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Inner Journey


By Andrew Ross 

All he was able to do was ride in the car as a passenger and gaze out the window in mute amazement. He was enthralled with the sights of the city; it all looked fresh and new, yet debased at the same time. He observed with a new mind washed clean of the past and it thirstily drank in all that input. The intense urban energy radiated out and washed over and through him. The constant attention it required was nearly overwhelming.

It was joyful because it felt like life and frightening because it felt like death. And death seemed to be waiting. The hospital stay was a fading confused memory and he could not deal with putting the pieces of that experience together anymore. Instead he meditated with a mute mind empty of words or aspirations.

There was an awareness of time and space changing. The other cars were rolling islands of humanity in that inhospitable space. There was a surreal sense of being connected with people in the car in the next lane on this journey. To where? he idly wondered. He felt like asking them, yet they were so far away, insulated in their own cocoon, their own reality. How could they possibly understand what he was feeling?  He doubted that he could say anything comprehensible let alone something they could understand. He had the sensation of being alone and invisible; he almost felt like a ghost.

There must have been music playing. It surrounded him yet it did not penetrate his consciousness. He was oblivious to everything inside the car. His focus was elsewhere.

Mesmerized by the reflections of things in the shiny paint of the car in the next lane – the lights of the towns, and signs, the reflective pavement markers, and Bott’s dots on the surface of the road; he had nothing to say. All he could do was absorb the sights and the physical sensations. The occasional bright white light was like a physical blow. The vibration of the undulating patterns of scrapes, scratches, potholes, and patches in the road played different frequencies of a strange music as the road surface changed from asphalt to concrete and back.

Clean dry roads felt different compared to wet roads. There were the sounds of the different surfaces on the bridges and the side to side feeling of the rhythms of the curves.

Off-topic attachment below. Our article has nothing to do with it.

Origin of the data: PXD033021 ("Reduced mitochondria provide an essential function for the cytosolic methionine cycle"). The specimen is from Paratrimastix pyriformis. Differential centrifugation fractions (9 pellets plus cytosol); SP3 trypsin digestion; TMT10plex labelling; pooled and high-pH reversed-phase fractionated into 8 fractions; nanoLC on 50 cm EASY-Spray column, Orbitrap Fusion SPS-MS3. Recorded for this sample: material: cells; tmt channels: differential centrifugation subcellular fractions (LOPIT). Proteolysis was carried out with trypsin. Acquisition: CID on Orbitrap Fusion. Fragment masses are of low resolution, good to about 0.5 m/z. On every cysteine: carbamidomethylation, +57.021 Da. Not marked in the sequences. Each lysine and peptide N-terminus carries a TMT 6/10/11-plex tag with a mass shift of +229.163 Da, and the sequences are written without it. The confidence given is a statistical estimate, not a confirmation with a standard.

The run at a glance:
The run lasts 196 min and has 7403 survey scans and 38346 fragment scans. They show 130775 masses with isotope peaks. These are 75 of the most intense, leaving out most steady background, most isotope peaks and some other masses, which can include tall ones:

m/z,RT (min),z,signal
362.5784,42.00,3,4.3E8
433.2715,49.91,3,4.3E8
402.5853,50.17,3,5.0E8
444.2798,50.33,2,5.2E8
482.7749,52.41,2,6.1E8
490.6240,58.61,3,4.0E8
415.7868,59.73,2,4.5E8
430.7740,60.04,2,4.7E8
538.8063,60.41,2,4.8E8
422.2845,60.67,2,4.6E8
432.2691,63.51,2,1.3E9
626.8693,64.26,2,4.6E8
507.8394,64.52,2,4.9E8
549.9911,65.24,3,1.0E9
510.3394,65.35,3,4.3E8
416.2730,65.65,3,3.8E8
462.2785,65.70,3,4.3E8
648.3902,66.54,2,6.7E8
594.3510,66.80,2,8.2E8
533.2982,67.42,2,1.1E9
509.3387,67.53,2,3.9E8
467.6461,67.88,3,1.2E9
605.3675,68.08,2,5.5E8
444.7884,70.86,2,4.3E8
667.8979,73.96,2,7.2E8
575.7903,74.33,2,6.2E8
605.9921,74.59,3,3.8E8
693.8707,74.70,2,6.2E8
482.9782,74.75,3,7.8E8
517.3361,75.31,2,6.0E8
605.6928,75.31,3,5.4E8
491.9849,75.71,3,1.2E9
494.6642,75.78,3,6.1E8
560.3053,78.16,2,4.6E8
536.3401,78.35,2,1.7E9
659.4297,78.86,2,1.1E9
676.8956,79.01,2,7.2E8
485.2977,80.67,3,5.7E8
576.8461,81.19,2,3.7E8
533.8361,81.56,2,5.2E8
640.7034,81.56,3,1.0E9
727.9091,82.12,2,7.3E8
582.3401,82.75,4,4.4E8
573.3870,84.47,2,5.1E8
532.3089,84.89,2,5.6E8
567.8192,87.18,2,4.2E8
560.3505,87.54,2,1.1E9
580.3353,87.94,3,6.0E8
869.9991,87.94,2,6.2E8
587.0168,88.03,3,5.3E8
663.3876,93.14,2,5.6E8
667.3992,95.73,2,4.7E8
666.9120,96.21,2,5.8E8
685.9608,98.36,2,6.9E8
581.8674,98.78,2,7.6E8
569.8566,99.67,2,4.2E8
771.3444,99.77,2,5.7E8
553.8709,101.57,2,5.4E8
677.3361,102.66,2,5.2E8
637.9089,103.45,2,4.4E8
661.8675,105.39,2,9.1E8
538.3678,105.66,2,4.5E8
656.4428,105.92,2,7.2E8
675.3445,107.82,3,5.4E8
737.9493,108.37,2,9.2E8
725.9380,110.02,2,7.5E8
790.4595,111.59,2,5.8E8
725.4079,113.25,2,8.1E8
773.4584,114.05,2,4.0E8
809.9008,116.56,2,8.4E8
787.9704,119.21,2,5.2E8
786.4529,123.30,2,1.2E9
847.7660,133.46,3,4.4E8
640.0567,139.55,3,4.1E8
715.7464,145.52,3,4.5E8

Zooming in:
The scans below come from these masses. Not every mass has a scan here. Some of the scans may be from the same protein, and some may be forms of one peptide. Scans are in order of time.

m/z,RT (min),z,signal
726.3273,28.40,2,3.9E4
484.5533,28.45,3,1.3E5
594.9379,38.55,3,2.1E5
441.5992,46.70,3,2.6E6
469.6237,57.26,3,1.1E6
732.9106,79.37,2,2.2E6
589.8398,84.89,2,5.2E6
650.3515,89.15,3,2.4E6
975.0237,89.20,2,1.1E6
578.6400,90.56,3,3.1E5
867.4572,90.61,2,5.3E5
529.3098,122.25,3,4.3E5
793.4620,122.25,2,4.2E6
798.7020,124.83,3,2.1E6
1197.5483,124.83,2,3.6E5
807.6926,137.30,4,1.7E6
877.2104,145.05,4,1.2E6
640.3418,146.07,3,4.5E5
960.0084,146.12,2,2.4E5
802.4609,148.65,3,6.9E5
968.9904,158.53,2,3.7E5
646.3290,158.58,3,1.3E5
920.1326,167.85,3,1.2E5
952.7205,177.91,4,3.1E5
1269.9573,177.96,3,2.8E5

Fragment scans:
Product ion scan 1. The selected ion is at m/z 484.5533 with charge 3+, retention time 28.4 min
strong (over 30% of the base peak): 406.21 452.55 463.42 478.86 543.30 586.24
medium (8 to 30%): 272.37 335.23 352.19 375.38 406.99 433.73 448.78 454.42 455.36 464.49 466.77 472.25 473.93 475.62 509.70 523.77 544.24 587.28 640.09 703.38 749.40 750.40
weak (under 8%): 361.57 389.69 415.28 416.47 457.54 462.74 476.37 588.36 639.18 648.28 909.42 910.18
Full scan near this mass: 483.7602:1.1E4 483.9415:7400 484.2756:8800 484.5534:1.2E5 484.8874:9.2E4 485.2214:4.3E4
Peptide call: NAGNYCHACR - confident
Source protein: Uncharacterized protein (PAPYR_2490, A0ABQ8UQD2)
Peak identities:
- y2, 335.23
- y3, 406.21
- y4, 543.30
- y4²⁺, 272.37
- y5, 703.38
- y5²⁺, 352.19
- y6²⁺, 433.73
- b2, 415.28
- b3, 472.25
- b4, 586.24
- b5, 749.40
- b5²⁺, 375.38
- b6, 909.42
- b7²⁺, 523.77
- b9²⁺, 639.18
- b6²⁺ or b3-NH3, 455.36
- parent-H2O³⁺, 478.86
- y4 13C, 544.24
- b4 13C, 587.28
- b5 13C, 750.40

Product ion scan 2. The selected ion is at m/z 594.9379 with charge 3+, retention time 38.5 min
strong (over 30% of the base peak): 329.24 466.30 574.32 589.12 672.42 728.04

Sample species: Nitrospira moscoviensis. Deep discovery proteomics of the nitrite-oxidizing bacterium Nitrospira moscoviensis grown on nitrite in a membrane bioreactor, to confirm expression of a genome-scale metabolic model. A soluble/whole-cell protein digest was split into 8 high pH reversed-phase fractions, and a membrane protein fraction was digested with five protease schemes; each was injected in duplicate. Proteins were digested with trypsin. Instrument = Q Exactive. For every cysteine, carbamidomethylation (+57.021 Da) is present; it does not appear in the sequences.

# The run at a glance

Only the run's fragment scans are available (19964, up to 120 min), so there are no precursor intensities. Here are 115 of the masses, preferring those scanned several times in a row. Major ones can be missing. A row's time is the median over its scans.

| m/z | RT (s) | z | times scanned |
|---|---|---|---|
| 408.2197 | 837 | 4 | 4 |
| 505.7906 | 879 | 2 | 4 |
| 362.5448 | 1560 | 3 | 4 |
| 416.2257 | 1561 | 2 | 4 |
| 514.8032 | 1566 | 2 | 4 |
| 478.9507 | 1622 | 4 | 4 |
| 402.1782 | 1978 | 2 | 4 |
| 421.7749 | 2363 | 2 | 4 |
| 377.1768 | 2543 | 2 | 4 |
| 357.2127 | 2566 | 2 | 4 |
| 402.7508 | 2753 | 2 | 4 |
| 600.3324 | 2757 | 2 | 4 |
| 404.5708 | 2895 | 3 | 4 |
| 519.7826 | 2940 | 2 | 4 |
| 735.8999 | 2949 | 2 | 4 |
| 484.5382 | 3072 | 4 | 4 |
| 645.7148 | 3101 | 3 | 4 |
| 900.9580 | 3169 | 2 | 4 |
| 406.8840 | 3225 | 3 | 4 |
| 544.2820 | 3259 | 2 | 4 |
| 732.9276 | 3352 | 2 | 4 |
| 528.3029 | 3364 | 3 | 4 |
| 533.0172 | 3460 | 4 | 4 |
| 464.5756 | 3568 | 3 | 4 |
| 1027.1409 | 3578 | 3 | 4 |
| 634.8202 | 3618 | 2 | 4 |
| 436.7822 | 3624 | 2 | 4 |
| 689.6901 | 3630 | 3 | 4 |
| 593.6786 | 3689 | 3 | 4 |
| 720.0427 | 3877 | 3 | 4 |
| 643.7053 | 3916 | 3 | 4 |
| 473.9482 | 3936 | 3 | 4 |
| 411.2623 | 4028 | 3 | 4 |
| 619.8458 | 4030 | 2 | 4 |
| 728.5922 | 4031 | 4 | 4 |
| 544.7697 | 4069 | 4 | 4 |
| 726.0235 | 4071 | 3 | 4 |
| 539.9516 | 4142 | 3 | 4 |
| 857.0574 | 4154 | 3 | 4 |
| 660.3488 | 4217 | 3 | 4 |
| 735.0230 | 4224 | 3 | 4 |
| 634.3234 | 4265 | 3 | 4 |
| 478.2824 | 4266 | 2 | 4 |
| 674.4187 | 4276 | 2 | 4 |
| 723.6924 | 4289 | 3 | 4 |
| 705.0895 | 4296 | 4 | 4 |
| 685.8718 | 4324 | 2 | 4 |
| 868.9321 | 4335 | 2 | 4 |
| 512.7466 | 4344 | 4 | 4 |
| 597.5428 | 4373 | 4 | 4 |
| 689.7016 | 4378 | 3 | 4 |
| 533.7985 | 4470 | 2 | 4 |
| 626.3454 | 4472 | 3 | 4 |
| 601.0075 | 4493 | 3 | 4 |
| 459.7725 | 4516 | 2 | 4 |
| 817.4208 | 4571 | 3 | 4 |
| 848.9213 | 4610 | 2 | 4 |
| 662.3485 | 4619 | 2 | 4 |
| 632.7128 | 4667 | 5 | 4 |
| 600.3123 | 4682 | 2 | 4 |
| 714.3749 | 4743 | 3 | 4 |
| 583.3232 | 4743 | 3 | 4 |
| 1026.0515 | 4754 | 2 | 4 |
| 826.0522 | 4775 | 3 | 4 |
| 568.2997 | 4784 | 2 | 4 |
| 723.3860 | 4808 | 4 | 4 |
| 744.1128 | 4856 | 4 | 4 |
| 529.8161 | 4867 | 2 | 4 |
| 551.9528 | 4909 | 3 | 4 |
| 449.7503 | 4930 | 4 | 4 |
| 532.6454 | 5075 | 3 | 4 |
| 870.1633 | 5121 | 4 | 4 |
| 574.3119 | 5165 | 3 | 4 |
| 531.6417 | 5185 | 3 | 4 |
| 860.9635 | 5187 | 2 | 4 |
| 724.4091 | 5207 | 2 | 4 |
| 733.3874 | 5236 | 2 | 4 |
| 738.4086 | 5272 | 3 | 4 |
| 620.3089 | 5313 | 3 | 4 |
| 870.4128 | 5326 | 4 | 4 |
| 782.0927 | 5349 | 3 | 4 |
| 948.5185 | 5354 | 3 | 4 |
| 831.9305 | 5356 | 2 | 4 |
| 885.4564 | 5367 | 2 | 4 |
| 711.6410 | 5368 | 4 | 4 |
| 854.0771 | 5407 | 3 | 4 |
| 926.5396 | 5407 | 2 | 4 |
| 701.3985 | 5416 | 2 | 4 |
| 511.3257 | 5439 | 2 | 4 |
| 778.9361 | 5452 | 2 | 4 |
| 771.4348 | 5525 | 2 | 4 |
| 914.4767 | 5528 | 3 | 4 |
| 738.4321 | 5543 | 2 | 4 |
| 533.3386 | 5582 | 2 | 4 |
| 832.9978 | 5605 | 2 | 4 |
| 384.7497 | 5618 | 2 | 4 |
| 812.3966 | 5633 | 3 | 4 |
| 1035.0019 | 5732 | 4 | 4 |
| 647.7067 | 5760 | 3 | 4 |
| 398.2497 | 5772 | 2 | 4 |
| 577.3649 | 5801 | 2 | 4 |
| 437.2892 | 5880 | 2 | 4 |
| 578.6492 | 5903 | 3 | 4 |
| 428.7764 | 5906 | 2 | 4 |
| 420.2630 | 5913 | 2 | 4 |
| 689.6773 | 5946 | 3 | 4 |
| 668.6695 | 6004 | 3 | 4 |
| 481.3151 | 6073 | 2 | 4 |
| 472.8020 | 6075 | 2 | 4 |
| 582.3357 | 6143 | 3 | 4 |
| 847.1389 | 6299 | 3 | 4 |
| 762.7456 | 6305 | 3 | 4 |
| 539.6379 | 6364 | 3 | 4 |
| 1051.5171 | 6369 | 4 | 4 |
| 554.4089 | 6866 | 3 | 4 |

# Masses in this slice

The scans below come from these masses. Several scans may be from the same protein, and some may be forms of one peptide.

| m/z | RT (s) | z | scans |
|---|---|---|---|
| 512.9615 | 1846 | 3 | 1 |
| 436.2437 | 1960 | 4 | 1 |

The land changed gradually over the miles going by and the shock of a sudden vista kept him interested. Conversation with the driver was pointless. He was incapable of voicing his thoughts and feelings in any understandable way.  It was too frustrating to try, so he kept his meditations to himself.

The sun gradually set, turning the sky orange and then red as the grassy hills deepened into a golden-brown color and slid into darkness. As the city sprawl slowly transitioned to countryside the muse gradually shifted to a less intense feeling as the landmarks grew sparse and the light began to fade into nothing. He felt naked and terribly alone and lost out in the nothing. There was nowhere to go, no refuge. The world felt cold and uncaring. To stop was to die.

He no longer had any idea where he was, it could be anywhere. All he could see was the road ahead, everything else was blackness. There was hope, still. Hope that somehow it would all work out. All he had to do was hope, trust, and dumbly keep his faith.

He was hypnotized by the white dashed line wending along endlessly going somewhere yet nowhere to infinity.

Andrew C. Ross was born in Toronto, Canada, resided in Santa Barbara County for 56 years, and is currently living in Orcutt. He has one self-published book, two novels in process, and about 27 short stories. Andrew is a member of SLO NightWriters, for writers at all levels in all genres. Find them online at slonightwriters.org.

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